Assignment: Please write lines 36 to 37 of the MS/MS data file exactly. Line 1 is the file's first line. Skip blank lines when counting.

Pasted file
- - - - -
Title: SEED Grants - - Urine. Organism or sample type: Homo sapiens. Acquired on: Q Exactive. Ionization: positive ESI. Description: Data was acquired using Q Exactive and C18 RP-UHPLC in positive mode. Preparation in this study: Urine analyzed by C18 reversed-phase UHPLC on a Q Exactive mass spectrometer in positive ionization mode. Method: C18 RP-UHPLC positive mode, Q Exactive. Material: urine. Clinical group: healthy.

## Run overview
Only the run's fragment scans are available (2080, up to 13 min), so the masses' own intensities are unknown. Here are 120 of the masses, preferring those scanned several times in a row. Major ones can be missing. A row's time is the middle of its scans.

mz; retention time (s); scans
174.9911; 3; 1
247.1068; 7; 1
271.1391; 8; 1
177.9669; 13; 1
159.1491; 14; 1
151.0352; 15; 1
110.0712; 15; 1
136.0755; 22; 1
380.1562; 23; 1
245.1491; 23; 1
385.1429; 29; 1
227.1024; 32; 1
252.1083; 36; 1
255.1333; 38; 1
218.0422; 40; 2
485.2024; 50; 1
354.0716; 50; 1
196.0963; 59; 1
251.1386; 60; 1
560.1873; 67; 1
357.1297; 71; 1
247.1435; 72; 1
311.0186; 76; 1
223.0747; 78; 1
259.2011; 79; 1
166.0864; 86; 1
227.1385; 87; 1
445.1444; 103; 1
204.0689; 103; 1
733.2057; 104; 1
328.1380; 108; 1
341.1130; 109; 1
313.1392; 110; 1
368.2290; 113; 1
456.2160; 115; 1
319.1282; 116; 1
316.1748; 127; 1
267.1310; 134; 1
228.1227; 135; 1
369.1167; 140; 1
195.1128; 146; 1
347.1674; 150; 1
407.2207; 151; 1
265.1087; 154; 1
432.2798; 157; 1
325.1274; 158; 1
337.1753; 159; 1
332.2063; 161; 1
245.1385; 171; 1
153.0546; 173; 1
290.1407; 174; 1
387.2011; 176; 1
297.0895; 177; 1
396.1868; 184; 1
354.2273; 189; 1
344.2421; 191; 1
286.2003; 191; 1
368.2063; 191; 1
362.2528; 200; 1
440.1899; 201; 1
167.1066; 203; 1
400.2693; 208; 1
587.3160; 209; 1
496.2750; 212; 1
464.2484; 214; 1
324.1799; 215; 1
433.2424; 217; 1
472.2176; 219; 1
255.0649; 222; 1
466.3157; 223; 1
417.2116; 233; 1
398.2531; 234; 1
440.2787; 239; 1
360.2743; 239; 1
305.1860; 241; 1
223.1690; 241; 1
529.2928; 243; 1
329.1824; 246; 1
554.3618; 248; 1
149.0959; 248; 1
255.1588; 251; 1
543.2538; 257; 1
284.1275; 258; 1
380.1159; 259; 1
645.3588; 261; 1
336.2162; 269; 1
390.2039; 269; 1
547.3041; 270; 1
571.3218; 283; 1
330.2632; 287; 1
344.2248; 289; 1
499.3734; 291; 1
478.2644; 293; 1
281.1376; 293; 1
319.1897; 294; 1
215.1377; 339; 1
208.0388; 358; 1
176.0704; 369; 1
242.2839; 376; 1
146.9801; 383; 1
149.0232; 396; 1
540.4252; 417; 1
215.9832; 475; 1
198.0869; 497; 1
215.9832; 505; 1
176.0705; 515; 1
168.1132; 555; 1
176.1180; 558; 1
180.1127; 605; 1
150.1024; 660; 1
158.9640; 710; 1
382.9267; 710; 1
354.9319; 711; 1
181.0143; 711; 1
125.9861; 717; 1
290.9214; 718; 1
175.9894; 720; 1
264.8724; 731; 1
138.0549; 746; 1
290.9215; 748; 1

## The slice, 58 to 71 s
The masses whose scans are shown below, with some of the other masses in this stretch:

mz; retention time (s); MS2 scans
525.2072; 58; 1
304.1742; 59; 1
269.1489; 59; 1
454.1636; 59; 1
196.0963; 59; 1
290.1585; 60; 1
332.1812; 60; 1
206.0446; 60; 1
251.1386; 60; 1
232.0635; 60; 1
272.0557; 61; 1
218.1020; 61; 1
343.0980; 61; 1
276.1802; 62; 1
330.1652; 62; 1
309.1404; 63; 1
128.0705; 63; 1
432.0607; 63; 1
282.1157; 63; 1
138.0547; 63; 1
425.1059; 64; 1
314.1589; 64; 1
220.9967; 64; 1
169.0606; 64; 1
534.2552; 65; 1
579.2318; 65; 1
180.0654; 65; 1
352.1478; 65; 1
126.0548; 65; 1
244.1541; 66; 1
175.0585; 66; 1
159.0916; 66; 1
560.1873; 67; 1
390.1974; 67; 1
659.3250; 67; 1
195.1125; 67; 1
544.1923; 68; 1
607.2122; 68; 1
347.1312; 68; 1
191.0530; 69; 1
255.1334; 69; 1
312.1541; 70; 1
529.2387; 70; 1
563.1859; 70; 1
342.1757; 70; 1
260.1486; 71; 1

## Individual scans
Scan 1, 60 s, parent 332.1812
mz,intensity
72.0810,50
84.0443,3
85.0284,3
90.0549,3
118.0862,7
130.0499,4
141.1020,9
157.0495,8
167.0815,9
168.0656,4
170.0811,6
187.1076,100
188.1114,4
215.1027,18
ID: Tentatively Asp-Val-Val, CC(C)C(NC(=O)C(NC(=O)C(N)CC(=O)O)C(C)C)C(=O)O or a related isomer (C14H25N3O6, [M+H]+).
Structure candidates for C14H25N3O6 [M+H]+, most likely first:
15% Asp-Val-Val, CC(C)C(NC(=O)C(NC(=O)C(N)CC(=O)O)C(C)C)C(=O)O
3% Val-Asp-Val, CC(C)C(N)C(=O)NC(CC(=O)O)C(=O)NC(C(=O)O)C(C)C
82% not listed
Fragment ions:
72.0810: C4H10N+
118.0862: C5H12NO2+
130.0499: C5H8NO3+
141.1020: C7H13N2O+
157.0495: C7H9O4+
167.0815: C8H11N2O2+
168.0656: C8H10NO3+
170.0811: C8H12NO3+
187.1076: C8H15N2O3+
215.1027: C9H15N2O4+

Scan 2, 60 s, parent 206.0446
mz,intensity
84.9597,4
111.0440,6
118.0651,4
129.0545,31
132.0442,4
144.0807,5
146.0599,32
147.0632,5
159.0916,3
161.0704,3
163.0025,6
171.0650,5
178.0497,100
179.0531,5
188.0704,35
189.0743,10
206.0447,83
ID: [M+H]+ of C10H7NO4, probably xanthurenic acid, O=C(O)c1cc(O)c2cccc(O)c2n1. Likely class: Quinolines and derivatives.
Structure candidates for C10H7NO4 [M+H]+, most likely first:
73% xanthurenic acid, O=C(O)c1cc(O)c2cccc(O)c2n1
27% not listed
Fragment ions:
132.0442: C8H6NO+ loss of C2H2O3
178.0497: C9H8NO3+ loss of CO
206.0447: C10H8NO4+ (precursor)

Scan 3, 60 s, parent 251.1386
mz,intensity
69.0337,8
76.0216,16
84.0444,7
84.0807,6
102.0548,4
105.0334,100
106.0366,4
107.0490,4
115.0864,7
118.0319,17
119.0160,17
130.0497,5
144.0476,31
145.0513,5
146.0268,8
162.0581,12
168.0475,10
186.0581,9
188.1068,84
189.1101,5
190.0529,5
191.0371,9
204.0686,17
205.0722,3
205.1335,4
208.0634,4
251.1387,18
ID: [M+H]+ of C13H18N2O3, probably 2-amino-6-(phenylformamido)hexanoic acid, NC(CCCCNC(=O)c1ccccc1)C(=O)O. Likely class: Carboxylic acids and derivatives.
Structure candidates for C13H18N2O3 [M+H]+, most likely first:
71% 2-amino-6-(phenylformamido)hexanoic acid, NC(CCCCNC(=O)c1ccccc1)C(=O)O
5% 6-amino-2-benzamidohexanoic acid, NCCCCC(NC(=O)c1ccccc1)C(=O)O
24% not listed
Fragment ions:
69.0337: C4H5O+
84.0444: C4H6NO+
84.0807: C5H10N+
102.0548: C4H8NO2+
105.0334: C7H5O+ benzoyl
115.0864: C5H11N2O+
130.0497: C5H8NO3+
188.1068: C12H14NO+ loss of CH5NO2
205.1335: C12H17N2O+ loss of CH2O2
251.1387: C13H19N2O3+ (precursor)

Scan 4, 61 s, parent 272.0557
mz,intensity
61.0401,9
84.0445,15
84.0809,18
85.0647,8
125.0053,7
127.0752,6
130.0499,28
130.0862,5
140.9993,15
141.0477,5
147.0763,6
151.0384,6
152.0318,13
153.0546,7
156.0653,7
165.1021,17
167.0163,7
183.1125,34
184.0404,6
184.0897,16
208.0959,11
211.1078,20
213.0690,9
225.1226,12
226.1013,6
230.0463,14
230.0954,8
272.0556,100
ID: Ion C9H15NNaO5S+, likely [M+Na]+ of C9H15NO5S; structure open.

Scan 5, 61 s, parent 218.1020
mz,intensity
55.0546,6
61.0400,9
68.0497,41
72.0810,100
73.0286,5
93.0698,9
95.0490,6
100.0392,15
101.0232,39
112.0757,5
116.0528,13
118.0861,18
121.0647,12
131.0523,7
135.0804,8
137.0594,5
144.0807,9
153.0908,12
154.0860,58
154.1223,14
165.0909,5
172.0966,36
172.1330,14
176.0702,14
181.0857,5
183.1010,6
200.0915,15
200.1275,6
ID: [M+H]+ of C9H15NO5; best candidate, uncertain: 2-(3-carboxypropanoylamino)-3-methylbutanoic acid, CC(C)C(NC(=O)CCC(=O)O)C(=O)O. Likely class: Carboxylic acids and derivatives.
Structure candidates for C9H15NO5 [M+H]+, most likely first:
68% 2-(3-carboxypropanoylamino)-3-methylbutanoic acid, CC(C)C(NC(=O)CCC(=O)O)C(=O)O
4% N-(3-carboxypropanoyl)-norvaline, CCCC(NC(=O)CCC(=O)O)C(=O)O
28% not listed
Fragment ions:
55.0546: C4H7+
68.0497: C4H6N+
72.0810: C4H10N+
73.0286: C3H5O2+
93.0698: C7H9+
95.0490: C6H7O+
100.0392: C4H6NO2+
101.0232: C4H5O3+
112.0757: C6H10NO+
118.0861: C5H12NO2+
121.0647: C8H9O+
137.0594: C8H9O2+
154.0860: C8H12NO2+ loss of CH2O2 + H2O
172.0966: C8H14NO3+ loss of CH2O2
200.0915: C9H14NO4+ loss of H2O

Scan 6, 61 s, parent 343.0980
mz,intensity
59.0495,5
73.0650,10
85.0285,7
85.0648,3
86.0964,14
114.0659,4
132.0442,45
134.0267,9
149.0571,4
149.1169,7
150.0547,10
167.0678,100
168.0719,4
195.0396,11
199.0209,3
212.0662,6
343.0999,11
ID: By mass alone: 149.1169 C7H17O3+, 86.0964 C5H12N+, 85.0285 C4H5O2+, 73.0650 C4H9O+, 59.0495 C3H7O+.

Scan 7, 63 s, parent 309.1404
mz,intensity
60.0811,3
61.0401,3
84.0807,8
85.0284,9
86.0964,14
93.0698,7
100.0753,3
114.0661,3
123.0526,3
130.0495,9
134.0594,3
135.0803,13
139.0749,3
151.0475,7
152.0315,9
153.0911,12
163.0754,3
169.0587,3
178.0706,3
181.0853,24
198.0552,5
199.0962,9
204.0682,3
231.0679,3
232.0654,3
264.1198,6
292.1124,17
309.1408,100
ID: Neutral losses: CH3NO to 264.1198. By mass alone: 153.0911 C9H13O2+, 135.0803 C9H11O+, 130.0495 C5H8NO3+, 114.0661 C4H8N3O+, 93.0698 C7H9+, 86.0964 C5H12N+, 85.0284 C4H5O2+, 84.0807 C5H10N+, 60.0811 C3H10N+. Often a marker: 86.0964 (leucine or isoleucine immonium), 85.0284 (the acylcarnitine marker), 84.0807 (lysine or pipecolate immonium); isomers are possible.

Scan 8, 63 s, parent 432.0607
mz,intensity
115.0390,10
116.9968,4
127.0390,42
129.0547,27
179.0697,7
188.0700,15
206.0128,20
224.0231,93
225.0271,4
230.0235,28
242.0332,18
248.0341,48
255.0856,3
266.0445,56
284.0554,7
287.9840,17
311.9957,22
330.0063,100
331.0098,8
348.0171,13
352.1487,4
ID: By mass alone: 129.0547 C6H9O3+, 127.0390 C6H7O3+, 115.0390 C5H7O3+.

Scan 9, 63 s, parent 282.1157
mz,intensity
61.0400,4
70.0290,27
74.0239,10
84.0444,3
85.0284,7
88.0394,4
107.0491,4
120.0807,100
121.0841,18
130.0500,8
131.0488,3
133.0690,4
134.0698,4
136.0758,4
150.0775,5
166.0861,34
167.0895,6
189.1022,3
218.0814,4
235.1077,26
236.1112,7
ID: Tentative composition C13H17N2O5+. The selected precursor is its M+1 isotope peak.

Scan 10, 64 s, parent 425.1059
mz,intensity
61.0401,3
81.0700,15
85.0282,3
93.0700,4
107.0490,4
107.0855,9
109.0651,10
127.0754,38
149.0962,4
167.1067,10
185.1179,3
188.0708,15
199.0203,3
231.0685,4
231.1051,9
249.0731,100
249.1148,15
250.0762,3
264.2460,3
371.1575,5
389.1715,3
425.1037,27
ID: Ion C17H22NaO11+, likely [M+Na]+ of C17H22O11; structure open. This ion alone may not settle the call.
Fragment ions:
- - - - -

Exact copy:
341.1130; 109; 1
313.1392; 110; 1